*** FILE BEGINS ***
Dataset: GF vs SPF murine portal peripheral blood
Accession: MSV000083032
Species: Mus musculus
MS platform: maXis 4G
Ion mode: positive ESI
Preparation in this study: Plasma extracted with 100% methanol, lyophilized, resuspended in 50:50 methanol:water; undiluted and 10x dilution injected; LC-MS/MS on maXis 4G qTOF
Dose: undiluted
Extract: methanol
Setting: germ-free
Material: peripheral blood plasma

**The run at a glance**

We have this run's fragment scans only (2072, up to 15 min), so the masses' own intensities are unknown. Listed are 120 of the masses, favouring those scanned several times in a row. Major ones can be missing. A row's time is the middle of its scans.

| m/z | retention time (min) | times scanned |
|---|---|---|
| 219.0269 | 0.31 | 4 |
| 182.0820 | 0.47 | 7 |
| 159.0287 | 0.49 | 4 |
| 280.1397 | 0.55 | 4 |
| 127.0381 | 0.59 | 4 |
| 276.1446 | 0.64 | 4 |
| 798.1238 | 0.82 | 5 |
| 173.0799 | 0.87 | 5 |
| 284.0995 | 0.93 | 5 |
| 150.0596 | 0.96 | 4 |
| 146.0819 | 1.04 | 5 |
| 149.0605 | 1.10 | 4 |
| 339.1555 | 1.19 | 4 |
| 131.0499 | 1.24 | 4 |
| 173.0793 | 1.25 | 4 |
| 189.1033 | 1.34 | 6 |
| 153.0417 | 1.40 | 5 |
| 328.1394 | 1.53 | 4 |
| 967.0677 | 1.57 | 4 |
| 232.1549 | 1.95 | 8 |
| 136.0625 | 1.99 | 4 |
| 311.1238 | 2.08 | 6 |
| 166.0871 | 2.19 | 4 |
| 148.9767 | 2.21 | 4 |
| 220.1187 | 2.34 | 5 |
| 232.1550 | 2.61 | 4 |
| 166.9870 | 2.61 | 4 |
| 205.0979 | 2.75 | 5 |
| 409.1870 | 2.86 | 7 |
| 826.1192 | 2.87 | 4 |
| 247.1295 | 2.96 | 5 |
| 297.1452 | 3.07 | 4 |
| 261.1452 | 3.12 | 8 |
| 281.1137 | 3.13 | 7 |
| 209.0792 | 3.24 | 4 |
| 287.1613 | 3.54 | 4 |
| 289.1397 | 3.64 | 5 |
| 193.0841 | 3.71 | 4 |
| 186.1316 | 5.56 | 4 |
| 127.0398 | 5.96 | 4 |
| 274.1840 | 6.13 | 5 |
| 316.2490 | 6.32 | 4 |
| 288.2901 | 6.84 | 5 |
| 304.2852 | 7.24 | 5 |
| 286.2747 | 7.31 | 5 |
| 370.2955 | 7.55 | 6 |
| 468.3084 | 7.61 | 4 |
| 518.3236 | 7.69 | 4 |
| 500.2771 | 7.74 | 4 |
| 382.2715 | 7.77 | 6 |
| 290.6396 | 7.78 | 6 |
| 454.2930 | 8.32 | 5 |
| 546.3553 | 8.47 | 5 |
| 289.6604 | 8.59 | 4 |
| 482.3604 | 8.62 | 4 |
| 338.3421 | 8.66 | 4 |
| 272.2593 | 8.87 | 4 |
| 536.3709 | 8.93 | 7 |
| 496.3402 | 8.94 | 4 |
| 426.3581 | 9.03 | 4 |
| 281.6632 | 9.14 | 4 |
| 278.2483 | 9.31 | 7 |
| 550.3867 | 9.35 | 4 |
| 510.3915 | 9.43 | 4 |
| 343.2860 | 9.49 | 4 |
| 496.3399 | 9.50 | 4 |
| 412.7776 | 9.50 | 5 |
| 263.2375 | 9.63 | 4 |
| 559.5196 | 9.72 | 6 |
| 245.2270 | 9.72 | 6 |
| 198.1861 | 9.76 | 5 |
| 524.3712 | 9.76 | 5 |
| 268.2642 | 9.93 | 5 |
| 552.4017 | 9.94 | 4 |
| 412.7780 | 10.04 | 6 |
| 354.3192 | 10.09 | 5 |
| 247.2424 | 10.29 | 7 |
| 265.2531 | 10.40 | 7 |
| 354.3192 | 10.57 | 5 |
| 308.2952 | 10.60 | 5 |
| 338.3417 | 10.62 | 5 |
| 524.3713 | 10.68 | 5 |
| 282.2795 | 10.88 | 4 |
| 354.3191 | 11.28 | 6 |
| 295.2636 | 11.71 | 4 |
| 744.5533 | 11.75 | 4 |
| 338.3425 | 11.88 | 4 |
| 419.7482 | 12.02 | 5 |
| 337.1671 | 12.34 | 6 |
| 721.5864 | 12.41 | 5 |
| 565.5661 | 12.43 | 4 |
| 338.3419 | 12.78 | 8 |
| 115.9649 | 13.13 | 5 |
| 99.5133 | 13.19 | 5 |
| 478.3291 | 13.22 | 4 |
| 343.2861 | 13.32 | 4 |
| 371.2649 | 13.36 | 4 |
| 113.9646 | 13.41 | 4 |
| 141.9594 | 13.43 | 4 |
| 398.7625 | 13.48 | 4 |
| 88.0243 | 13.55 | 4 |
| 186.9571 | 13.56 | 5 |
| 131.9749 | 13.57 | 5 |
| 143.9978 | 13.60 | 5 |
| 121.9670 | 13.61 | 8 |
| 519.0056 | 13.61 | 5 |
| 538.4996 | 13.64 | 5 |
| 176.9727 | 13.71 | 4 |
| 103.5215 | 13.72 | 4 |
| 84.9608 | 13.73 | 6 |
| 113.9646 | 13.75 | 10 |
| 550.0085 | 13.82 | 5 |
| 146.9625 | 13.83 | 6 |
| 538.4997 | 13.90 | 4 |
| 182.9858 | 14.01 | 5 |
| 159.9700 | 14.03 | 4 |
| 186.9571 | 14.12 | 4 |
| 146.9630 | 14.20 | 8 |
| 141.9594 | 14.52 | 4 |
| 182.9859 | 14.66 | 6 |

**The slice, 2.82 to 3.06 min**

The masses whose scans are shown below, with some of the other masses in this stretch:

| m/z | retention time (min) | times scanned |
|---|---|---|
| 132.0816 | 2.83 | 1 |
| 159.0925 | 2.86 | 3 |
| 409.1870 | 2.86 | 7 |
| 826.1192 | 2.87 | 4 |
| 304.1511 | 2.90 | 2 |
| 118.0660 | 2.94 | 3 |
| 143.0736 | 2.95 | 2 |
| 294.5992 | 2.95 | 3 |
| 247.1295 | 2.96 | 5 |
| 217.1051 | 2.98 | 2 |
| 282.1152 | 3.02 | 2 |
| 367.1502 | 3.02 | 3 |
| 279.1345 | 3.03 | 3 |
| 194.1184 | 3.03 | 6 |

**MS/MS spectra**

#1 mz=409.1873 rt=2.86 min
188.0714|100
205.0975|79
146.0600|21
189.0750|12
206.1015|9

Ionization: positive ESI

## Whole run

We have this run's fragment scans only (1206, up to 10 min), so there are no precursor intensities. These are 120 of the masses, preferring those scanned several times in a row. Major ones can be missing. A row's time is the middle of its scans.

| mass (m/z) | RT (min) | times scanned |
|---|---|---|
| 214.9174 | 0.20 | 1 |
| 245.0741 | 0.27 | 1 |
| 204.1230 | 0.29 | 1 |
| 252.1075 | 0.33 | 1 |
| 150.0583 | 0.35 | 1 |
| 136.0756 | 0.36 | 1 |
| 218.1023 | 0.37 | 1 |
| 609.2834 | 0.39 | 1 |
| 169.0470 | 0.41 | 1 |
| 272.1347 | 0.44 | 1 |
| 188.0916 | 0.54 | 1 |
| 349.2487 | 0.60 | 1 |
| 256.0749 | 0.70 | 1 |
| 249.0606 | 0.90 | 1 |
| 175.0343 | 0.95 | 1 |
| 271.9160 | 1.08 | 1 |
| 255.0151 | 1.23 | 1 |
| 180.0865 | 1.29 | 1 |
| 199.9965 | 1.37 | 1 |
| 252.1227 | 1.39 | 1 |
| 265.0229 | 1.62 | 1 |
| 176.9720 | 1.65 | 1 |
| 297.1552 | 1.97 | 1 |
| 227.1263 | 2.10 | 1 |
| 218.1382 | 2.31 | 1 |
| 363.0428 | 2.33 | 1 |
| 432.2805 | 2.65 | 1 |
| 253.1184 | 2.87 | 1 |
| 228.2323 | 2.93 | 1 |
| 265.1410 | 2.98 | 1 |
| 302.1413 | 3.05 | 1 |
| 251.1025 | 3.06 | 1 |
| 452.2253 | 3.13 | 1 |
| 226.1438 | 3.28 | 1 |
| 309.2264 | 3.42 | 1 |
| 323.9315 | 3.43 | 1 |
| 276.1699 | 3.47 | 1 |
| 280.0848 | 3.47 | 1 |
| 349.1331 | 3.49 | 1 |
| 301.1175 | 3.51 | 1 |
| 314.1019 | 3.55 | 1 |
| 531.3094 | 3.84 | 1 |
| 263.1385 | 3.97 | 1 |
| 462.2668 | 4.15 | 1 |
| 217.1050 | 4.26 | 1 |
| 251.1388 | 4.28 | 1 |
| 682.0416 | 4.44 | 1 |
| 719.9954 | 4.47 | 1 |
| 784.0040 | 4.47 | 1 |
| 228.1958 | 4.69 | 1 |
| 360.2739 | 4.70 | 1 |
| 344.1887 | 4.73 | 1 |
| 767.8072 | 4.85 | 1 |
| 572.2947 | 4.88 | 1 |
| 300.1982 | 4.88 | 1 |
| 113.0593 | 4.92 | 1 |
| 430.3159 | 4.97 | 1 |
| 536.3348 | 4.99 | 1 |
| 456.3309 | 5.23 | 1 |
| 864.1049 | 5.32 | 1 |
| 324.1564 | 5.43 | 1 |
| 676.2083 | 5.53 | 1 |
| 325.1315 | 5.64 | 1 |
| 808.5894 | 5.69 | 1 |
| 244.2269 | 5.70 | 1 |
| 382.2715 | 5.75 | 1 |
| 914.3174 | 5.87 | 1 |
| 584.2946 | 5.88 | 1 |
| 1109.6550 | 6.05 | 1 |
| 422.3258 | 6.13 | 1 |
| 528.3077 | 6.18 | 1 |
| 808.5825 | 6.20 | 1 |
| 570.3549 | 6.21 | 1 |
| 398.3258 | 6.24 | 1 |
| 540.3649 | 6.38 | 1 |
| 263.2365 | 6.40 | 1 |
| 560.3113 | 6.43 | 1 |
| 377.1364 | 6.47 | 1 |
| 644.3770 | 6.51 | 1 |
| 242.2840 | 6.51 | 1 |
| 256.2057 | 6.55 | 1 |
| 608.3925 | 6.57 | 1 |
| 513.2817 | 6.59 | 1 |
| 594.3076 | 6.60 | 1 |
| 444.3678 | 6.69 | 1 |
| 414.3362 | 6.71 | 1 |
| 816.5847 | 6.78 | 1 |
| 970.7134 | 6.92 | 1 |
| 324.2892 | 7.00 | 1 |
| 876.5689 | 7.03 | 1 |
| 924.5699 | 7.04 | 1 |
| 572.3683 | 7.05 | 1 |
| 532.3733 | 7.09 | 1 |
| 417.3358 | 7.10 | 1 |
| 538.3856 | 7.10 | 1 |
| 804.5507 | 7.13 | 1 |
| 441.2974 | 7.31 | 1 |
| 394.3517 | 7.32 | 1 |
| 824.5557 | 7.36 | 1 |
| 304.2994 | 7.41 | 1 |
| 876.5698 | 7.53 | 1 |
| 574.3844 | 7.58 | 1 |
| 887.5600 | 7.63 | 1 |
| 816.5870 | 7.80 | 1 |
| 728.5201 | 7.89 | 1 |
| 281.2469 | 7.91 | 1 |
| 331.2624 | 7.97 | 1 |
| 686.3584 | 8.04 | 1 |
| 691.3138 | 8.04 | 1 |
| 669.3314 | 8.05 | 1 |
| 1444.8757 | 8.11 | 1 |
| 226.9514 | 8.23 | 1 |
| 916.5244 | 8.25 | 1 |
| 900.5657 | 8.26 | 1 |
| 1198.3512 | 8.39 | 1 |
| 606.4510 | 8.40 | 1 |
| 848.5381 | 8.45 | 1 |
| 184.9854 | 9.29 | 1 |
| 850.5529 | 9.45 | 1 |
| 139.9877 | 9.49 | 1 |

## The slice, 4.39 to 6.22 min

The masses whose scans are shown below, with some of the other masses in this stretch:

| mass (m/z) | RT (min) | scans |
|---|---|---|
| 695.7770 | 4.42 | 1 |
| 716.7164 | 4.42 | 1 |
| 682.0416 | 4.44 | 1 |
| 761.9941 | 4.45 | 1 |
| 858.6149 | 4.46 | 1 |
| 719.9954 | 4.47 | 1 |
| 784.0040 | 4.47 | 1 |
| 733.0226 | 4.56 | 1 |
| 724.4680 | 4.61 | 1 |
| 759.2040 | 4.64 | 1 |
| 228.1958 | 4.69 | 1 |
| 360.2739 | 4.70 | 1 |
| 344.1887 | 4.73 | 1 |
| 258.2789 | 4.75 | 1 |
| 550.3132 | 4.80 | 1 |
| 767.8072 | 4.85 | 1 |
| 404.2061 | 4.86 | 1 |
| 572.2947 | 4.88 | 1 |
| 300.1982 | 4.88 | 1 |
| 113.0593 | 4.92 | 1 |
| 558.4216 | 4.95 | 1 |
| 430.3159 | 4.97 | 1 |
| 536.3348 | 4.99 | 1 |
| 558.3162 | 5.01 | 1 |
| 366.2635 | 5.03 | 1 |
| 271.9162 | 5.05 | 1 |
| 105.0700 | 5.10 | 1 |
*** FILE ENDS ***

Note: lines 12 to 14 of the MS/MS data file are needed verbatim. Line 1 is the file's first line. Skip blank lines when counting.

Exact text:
We have this run's fragment scans only (2072, up to 15 min), so the masses' own intensities are unknown. Listed are 120 of the masses, favouring those scanned several times in a row. Major ones can be missing. A row's time is the middle of its scans.

| m/z | retention time (min) | times scanned |
|---|---|---|